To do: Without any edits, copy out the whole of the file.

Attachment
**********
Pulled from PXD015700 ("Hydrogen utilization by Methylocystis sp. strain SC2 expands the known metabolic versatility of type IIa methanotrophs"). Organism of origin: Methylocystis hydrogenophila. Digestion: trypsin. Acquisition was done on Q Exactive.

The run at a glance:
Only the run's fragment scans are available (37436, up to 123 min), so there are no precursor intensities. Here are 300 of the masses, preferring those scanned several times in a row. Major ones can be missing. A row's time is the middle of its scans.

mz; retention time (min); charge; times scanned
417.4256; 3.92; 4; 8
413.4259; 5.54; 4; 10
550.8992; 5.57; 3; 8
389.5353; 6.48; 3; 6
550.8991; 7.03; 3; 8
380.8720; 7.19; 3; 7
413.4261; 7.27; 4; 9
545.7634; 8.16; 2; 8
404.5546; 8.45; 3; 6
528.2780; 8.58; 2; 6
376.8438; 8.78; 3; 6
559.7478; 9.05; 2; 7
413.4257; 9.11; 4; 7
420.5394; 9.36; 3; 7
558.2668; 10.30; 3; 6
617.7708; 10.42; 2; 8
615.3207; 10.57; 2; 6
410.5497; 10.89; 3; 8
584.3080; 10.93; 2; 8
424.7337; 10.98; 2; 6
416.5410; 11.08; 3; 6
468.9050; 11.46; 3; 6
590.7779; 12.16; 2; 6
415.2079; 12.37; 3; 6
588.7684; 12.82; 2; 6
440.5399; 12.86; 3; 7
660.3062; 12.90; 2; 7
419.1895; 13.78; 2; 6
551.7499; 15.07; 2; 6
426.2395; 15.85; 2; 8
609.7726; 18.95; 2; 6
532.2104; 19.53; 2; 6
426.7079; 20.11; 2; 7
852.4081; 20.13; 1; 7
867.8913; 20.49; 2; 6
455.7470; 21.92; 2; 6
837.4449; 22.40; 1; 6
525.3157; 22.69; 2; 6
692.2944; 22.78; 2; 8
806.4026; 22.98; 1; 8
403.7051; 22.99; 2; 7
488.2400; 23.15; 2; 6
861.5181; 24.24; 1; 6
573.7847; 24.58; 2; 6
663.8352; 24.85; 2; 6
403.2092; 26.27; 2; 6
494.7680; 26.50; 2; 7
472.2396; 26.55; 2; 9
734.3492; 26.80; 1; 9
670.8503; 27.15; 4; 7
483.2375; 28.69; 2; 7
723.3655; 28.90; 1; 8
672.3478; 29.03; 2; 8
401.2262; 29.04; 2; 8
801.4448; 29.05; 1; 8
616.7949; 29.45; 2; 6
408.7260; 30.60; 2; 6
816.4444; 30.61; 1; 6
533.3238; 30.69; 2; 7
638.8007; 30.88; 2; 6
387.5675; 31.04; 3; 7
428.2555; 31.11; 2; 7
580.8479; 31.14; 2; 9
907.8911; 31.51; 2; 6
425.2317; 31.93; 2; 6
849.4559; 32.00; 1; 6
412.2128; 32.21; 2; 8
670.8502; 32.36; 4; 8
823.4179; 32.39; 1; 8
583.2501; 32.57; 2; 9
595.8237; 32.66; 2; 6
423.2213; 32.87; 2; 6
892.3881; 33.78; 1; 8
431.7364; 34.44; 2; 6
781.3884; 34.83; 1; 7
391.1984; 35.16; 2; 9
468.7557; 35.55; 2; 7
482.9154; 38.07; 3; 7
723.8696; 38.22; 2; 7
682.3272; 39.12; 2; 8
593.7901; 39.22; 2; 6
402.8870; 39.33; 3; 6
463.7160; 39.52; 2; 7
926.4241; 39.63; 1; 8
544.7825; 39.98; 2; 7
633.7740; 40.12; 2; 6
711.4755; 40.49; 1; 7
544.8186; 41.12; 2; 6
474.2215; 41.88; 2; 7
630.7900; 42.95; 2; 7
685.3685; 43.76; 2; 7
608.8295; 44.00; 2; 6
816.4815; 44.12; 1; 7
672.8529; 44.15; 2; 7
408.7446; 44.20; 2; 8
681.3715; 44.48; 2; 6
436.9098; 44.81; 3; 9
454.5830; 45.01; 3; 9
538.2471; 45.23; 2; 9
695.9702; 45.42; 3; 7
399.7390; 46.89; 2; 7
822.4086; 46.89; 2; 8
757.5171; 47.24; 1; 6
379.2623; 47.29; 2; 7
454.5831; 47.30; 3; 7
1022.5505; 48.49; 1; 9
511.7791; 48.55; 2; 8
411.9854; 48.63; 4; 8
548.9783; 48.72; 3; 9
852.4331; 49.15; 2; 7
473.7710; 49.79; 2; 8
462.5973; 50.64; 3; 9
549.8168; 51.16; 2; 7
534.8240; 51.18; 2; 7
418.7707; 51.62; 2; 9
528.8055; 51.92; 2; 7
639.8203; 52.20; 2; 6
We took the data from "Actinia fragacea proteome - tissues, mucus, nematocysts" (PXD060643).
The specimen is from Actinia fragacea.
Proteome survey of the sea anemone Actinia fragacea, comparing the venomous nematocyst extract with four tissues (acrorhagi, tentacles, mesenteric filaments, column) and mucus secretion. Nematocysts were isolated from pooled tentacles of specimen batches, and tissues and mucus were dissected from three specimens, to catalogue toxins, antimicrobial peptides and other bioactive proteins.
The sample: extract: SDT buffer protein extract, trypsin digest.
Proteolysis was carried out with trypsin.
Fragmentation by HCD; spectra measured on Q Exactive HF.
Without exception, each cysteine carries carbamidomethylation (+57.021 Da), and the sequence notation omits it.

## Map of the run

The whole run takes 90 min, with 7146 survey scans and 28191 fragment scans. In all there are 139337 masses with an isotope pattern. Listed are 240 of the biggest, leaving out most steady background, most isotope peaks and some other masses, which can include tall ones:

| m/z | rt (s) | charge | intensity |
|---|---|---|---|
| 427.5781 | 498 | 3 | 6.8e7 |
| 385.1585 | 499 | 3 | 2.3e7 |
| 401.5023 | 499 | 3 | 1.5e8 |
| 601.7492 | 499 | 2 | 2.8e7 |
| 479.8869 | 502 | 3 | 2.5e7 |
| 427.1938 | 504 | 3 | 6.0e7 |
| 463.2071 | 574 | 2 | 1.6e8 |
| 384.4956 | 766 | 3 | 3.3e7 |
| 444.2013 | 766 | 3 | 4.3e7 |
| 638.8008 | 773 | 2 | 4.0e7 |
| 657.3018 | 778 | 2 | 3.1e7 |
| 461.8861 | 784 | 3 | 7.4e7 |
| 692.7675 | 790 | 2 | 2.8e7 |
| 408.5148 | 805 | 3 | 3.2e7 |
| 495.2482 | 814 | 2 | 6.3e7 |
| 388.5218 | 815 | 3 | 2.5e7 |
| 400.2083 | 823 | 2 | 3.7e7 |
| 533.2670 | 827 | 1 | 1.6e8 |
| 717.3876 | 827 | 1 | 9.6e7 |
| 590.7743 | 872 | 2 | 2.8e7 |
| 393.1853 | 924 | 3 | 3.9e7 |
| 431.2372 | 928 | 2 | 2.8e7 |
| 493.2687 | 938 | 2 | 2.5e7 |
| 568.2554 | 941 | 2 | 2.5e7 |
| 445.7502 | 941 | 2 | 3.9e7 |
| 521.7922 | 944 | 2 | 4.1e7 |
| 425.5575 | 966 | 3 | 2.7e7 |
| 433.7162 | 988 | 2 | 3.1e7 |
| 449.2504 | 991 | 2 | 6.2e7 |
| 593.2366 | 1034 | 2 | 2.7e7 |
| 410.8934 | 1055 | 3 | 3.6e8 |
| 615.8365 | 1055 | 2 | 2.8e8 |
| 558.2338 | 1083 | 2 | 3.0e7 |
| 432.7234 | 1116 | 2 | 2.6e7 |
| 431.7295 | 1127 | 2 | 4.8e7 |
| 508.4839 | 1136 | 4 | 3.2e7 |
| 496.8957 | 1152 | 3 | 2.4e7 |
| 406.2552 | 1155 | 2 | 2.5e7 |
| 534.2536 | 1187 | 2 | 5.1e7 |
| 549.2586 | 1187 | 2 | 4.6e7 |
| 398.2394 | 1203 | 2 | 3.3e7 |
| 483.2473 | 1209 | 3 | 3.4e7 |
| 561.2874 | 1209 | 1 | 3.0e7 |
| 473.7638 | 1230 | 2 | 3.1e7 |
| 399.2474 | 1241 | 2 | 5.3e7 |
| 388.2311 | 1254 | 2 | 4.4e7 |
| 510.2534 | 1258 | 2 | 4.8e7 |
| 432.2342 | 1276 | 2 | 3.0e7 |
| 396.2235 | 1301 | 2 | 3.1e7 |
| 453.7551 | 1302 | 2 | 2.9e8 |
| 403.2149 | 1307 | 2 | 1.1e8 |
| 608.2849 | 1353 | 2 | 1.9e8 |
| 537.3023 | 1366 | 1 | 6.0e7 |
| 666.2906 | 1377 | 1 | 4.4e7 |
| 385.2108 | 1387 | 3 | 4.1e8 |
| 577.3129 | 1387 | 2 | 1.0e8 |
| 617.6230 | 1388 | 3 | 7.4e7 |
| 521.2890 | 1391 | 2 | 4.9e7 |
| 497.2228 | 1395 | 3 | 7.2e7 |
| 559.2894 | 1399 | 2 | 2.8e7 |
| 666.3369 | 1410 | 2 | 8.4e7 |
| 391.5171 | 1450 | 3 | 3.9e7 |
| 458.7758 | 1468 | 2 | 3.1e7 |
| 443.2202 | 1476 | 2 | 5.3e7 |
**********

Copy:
Pulled from PXD015700 ("Hydrogen utilization by Methylocystis sp. strain SC2 expands the known metabolic versatility of type IIa methanotrophs"). Organism of origin: Methylocystis hydrogenophila. Digestion: trypsin. Acquisition was done on Q Exactive.

The run at a glance:
Only the run's fragment scans are available (37436, up to 123 min), so there are no precursor intensities. Here are 300 of the masses, preferring those scanned several times in a row. Major ones can be missing. A row's time is the middle of its scans.

mz; retention time (min); charge; times scanned
417.4256; 3.92; 4; 8
413.4259; 5.54; 4; 10
550.8992; 5.57; 3; 8
389.5353; 6.48; 3; 6
550.8991; 7.03; 3; 8
380.8720; 7.19; 3; 7
413.4261; 7.27; 4; 9
545.7634; 8.16; 2; 8
404.5546; 8.45; 3; 6
528.2780; 8.58; 2; 6
376.8438; 8.78; 3; 6
559.7478; 9.05; 2; 7
413.4257; 9.11; 4; 7
420.5394; 9.36; 3; 7
558.2668; 10.30; 3; 6
617.7708; 10.42; 2; 8
615.3207; 10.57; 2; 6
410.5497; 10.89; 3; 8
584.3080; 10.93; 2; 8
424.7337; 10.98; 2; 6
416.5410; 11.08; 3; 6
468.9050; 11.46; 3; 6
590.7779; 12.16; 2; 6
415.2079; 12.37; 3; 6
588.7684; 12.82; 2; 6
440.5399; 12.86; 3; 7
660.3062; 12.90; 2; 7
419.1895; 13.78; 2; 6
551.7499; 15.07; 2; 6
426.2395; 15.85; 2; 8
609.7726; 18.95; 2; 6
532.2104; 19.53; 2; 6
426.7079; 20.11; 2; 7
852.4081; 20.13; 1; 7
867.8913; 20.49; 2; 6
455.7470; 21.92; 2; 6
837.4449; 22.40; 1; 6
525.3157; 22.69; 2; 6
692.2944; 22.78; 2; 8
806.4026; 22.98; 1; 8
403.7051; 22.99; 2; 7
488.2400; 23.15; 2; 6
861.5181; 24.24; 1; 6
573.7847; 24.58; 2; 6
663.8352; 24.85; 2; 6
403.2092; 26.27; 2; 6
494.7680; 26.50; 2; 7
472.2396; 26.55; 2; 9
734.3492; 26.80; 1; 9
670.8503; 27.15; 4; 7
483.2375; 28.69; 2; 7
723.3655; 28.90; 1; 8
672.3478; 29.03; 2; 8
401.2262; 29.04; 2; 8
801.4448; 29.05; 1; 8
616.7949; 29.45; 2; 6
408.7260; 30.60; 2; 6
816.4444; 30.61; 1; 6
533.3238; 30.69; 2; 7
638.8007; 30.88; 2; 6
387.5675; 31.04; 3; 7
428.2555; 31.11; 2; 7
580.8479; 31.14; 2; 9
907.8911; 31.51; 2; 6
425.2317; 31.93; 2; 6
849.4559; 32.00; 1; 6
412.2128; 32.21; 2; 8
670.8502; 32.36; 4; 8
823.4179; 32.39; 1; 8
583.2501; 32.57; 2; 9
595.8237; 32.66; 2; 6
423.2213; 32.87; 2; 6
892.3881; 33.78; 1; 8
431.7364; 34.44; 2; 6
781.3884; 34.83; 1; 7
391.1984; 35.16; 2; 9
468.7557; 35.55; 2; 7
482.9154; 38.07; 3; 7
723.8696; 38.22; 2; 7
682.3272; 39.12; 2; 8
593.7901; 39.22; 2; 6
402.8870; 39.33; 3; 6
463.7160; 39.52; 2; 7
926.4241; 39.63; 1; 8
544.7825; 39.98; 2; 7
633.7740; 40.12; 2; 6
711.4755; 40.49; 1; 7
544.8186; 41.12; 2; 6
474.2215; 41.88; 2; 7
630.7900; 42.95; 2; 7
685.3685; 43.76; 2; 7
608.8295; 44.00; 2; 6
816.4815; 44.12; 1; 7
672.8529; 44.15; 2; 7
408.7446; 44.20; 2; 8
681.3715; 44.48; 2; 6
436.9098; 44.81; 3; 9
454.5830; 45.01; 3; 9
538.2471; 45.23; 2; 9
695.9702; 45.42; 3; 7
399.7390; 46.89; 2; 7
822.4086; 46.89; 2; 8
757.5171; 47.24; 1; 6
379.2623; 47.29; 2; 7
454.5831; 47.30; 3; 7
1022.5505; 48.49; 1; 9
511.7791; 48.55; 2; 8
411.9854; 48.63; 4; 8
548.9783; 48.72; 3; 9
852.4331; 49.15; 2; 7
473.7710; 49.79; 2; 8
462.5973; 50.64; 3; 9
549.8168; 51.16; 2; 7
534.8240; 51.18; 2; 7
418.7707; 51.62; 2; 9
528.8055; 51.92; 2; 7
639.8203; 52.20; 2; 6
We took the data from "Actinia fragacea proteome - tissues, mucus, nematocysts" (PXD060643).
The specimen is from Actinia fragacea.
Proteome survey of the sea anemone Actinia fragacea, comparing the venomous nematocyst extract with four tissues (acrorhagi, tentacles, mesenteric filaments, column) and mucus secretion. Nematocysts were isolated from pooled tentacles of specimen batches, and tissues and mucus were dissected from three specimens, to catalogue toxins, antimicrobial peptides and other bioactive proteins.
The sample: extract: SDT buffer protein extract, trypsin digest.
Proteolysis was carried out with trypsin.
Fragmentation by HCD; spectra measured on Q Exactive HF.
Without exception, each cysteine carries carbamidomethylation (+57.021 Da), and the sequence notation omits it.

## Map of the run

The whole run takes 90 min, with 7146 survey scans and 28191 fragment scans. In all there are 139337 masses with an isotope pattern. Listed are 240 of the biggest, leaving out most steady background, most isotope peaks and some other masses, which can include tall ones:

| m/z | rt (s) | charge | intensity |
|---|---|---|---|
| 427.5781 | 498 | 3 | 6.8e7 |
| 385.1585 | 499 | 3 | 2.3e7 |
| 401.5023 | 499 | 3 | 1.5e8 |
| 601.7492 | 499 | 2 | 2.8e7 |
| 479.8869 | 502 | 3 | 2.5e7 |
| 427.1938 | 504 | 3 | 6.0e7 |
| 463.2071 | 574 | 2 | 1.6e8 |
| 384.4956 | 766 | 3 | 3.3e7 |
| 444.2013 | 766 | 3 | 4.3e7 |
| 638.8008 | 773 | 2 | 4.0e7 |
| 657.3018 | 778 | 2 | 3.1e7 |
| 461.8861 | 784 | 3 | 7.4e7 |
| 692.7675 | 790 | 2 | 2.8e7 |
| 408.5148 | 805 | 3 | 3.2e7 |
| 495.2482 | 814 | 2 | 6.3e7 |
| 388.5218 | 815 | 3 | 2.5e7 |
| 400.2083 | 823 | 2 | 3.7e7 |
| 533.2670 | 827 | 1 | 1.6e8 |
| 717.3876 | 827 | 1 | 9.6e7 |
| 590.7743 | 872 | 2 | 2.8e7 |
| 393.1853 | 924 | 3 | 3.9e7 |
| 431.2372 | 928 | 2 | 2.8e7 |
| 493.2687 | 938 | 2 | 2.5e7 |
| 568.2554 | 941 | 2 | 2.5e7 |
| 445.7502 | 941 | 2 | 3.9e7 |
| 521.7922 | 944 | 2 | 4.1e7 |
| 425.5575 | 966 | 3 | 2.7e7 |
| 433.7162 | 988 | 2 | 3.1e7 |
| 449.2504 | 991 | 2 | 6.2e7 |
| 593.2366 | 1034 | 2 | 2.7e7 |
| 410.8934 | 1055 | 3 | 3.6e8 |
| 615.8365 | 1055 | 2 | 2.8e8 |
| 558.2338 | 1083 | 2 | 3.0e7 |
| 432.7234 | 1116 | 2 | 2.6e7 |
| 431.7295 | 1127 | 2 | 4.8e7 |
| 508.4839 | 1136 | 4 | 3.2e7 |
| 496.8957 | 1152 | 3 | 2.4e7 |
| 406.2552 | 1155 | 2 | 2.5e7 |
| 534.2536 | 1187 | 2 | 5.1e7 |
| 549.2586 | 1187 | 2 | 4.6e7 |
| 398.2394 | 1203 | 2 | 3.3e7 |
| 483.2473 | 1209 | 3 | 3.4e7 |
| 561.2874 | 1209 | 1 | 3.0e7 |
| 473.7638 | 1230 | 2 | 3.1e7 |
| 399.2474 | 1241 | 2 | 5.3e7 |
| 388.2311 | 1254 | 2 | 4.4e7 |
| 510.2534 | 1258 | 2 | 4.8e7 |
| 432.2342 | 1276 | 2 | 3.0e7 |
| 396.2235 | 1301 | 2 | 3.1e7 |
| 453.7551 | 1302 | 2 | 2.9e8 |
| 403.2149 | 1307 | 2 | 1.1e8 |
| 608.2849 | 1353 | 2 | 1.9e8 |
| 537.3023 | 1366 | 1 | 6.0e7 |
| 666.2906 | 1377 | 1 | 4.4e7 |
| 385.2108 | 1387 | 3 | 4.1e8 |
| 577.3129 | 1387 | 2 | 1.0e8 |
| 617.6230 | 1388 | 3 | 7.4e7 |
| 521.2890 | 1391 | 2 | 4.9e7 |
| 497.2228 | 1395 | 3 | 7.2e7 |
| 559.2894 | 1399 | 2 | 2.8e7 |
| 666.3369 | 1410 | 2 | 8.4e7 |
| 391.5171 | 1450 | 3 | 3.9e7 |
| 458.7758 | 1468 | 2 | 3.1e7 |
| 443.2202 | 1476 | 2 | 5.3e7 |